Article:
MO: We have more than enough donations committed to begin to respond to West Africa. But just because the donation has been committed doesn’t at all translate to outcome. We have a boatload of money promised that hasn’t materialized in any way, shape or form in West Africa. That’s [an example of] “virus time” versus “bureaucracy/program time.” It’s one of the things we have to work on, breaking the bureaucracy log jam over there.
I’m also not sure that the cuts to CDC have made any changes in how we might respond. We have seen infection control in hospitals and healthcare facilities around the country continually axed over recent years, but that’s not really public health per se. It’s private plus some public health. But we really need to maintain that [funding], and not just for this [Ebola outbreak]. We need it for all aspects of getting an infection when you go into the hospital. We clearly need more funding support in that area, both public and private.
MP: How concerned are you about the Ebola virus mutating and “becoming airborne”?
MO: We don’t know. But in the patient setting, when you do pulmonary procedures, when you have projectile vomiting, when you have incubation issues, clearly the virus [could be transmitted through the air]. This virus can infect the lungs. This virus is in very high levels in many of these patients, which could enhance [that airborne transmission]. From a precautionary principle, therefore, we should protect the workers. If you’re treating an Ebola patient, you should be using a [powered air respirator]. It’s just that straightforward.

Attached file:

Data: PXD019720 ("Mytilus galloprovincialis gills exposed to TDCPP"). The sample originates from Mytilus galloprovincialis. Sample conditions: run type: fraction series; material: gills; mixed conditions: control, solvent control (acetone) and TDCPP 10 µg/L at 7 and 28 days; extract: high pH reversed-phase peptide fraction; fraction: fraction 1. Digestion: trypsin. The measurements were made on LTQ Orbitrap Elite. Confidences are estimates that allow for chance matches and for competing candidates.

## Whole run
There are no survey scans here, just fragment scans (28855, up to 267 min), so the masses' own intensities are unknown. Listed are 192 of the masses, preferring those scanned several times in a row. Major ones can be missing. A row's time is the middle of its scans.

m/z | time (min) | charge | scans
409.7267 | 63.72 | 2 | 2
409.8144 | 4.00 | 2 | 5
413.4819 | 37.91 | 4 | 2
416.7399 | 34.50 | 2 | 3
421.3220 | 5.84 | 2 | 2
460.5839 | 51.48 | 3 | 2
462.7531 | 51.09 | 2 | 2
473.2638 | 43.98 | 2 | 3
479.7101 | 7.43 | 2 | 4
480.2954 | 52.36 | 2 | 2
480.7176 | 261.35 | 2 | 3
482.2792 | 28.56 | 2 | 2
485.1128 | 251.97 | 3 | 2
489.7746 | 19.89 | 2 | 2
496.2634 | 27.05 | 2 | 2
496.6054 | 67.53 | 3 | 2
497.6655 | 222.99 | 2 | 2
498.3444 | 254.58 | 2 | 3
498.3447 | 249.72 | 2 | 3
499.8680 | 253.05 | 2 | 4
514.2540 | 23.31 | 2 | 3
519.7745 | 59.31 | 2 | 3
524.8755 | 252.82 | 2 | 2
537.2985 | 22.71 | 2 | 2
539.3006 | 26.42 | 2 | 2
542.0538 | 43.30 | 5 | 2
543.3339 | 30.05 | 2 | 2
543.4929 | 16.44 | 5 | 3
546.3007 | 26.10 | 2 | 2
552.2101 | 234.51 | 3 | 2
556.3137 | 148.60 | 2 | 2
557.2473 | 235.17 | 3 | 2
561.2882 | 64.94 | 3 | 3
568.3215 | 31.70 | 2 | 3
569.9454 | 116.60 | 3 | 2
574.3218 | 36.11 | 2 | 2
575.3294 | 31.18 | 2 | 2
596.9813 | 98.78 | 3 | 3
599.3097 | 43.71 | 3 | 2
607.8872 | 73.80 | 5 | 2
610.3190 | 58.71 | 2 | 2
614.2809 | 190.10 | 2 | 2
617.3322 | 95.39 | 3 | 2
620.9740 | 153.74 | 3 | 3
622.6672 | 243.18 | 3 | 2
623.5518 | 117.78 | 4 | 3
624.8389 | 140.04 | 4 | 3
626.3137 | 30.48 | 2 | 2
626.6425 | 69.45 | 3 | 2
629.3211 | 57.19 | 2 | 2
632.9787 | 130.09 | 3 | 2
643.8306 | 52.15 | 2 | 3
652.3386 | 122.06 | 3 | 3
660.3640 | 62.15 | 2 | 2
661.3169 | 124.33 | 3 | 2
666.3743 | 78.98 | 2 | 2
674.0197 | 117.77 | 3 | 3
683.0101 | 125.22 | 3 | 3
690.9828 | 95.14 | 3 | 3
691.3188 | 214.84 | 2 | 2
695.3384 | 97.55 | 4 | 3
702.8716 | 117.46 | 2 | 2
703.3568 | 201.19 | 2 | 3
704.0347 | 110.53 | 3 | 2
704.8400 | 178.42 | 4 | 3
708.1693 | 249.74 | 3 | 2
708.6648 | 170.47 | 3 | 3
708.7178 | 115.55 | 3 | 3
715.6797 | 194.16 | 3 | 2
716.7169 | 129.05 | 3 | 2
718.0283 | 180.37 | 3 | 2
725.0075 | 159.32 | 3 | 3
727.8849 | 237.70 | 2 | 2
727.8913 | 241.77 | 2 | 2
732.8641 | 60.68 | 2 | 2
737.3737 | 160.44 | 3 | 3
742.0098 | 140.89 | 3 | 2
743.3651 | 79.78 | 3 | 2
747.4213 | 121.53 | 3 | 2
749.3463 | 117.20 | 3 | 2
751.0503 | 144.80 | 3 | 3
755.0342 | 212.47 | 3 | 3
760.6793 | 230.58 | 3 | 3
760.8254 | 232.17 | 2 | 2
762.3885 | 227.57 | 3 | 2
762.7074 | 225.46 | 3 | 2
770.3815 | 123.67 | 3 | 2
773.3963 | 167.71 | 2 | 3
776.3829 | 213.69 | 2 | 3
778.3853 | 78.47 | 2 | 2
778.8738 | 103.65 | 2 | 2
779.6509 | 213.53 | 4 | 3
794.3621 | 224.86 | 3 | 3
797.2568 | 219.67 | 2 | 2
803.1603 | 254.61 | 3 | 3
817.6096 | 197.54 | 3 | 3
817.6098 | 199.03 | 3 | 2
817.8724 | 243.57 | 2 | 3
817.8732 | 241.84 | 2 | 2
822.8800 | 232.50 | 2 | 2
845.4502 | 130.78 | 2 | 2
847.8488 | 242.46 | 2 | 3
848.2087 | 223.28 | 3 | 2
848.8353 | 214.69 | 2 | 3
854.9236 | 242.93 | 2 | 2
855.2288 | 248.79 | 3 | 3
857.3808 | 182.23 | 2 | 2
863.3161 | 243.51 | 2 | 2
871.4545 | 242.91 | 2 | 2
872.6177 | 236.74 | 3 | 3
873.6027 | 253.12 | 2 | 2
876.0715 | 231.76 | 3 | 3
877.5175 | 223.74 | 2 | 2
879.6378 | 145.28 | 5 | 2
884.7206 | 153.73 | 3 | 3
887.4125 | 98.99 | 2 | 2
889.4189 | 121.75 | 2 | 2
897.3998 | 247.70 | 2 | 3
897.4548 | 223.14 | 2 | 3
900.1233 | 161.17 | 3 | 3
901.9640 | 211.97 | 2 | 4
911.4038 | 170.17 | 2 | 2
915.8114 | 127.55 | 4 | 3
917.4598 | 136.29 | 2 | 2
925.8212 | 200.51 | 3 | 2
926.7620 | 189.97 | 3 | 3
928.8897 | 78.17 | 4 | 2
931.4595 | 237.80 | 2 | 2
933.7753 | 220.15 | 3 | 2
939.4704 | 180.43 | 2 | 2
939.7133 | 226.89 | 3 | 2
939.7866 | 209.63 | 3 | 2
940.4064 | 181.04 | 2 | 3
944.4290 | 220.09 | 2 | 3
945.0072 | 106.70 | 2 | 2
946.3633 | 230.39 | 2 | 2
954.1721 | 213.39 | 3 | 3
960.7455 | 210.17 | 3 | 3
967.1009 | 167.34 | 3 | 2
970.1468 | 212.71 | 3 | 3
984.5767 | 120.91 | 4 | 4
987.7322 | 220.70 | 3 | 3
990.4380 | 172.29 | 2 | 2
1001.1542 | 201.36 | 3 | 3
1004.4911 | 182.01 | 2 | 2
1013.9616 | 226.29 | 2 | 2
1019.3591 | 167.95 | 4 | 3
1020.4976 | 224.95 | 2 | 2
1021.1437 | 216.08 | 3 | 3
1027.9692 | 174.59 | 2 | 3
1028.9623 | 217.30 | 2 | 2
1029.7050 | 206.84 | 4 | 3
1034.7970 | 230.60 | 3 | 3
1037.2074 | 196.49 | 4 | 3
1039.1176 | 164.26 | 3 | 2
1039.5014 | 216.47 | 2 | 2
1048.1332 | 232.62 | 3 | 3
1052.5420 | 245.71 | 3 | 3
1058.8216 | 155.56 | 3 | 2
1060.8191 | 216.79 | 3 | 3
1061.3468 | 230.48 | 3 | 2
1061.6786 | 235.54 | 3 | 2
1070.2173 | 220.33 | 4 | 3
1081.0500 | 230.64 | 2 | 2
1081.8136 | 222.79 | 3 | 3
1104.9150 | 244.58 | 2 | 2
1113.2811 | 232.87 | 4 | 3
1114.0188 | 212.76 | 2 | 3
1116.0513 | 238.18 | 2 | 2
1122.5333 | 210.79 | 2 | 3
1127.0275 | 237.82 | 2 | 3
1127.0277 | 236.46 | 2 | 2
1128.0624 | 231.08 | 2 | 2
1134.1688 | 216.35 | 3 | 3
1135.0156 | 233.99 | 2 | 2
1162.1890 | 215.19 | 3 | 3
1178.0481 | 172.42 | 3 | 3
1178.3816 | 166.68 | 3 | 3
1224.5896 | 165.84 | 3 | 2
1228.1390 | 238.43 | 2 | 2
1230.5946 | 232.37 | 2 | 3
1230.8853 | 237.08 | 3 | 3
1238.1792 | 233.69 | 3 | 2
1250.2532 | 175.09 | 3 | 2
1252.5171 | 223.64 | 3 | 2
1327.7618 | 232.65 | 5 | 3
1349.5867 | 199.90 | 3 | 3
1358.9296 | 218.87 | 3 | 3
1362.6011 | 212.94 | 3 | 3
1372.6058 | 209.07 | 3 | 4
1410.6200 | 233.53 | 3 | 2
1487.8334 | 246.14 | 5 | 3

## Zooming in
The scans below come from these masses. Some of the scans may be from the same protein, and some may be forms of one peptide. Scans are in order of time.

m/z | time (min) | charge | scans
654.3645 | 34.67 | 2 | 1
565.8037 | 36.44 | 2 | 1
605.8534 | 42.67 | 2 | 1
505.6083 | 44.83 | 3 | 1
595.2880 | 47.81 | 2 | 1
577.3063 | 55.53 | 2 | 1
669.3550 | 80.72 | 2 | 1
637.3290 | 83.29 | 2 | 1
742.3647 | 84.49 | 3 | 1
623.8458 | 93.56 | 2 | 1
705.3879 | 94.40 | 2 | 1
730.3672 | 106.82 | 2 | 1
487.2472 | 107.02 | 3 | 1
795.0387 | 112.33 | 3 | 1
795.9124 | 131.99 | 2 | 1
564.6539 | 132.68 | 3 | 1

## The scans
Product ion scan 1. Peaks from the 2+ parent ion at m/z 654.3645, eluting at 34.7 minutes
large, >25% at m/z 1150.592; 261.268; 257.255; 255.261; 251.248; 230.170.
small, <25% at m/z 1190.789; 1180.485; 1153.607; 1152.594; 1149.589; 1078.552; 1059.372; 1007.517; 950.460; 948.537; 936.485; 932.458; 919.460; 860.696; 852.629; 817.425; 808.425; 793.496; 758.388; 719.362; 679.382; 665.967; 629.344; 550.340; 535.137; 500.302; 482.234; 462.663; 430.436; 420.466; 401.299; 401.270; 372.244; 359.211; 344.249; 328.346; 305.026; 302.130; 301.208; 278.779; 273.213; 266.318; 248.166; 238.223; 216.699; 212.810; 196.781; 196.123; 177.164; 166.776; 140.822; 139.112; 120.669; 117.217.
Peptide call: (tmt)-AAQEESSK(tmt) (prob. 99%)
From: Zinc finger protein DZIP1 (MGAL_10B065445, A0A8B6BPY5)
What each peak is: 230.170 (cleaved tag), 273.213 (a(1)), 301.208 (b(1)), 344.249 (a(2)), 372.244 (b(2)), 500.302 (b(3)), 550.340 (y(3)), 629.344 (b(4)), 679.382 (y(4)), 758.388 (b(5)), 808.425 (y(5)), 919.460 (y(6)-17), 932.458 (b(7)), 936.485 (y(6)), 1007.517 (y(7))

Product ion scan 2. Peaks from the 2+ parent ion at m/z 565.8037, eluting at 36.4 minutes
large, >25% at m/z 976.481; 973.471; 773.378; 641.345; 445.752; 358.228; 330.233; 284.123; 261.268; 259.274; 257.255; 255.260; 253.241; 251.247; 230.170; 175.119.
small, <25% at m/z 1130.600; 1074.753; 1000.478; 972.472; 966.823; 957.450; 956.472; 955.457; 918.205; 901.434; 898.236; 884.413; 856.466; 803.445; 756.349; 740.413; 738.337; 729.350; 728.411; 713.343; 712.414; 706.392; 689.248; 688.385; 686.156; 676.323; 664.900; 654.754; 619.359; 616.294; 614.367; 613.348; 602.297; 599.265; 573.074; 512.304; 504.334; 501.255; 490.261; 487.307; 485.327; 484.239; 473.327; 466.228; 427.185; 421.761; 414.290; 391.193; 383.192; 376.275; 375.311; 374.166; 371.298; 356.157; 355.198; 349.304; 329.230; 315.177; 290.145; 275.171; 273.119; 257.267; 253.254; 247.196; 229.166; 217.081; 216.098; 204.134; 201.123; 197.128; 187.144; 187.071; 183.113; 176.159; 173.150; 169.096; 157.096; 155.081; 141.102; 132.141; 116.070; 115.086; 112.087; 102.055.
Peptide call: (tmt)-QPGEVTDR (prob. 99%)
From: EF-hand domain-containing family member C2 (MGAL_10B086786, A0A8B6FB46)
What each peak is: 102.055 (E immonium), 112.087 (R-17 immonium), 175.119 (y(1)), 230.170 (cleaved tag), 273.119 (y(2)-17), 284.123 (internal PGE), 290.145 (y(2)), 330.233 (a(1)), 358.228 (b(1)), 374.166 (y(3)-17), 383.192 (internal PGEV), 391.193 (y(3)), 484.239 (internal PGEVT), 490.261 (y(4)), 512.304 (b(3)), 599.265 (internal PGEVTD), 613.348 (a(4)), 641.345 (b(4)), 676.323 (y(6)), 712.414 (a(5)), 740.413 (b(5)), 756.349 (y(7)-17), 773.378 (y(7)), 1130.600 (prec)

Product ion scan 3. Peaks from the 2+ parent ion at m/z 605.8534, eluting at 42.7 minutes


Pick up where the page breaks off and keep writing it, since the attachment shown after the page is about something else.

That’s in the patient setting. As far as respiratory transmission — like, say, the measles — [in the general population], there are several lines of evidence that we at least have to be thinking about. I’m not saying it’s happened yet, and I don’t know if it ever will happen. But I don’t want any more “Black Swan” events where we don’t know something that we should have known.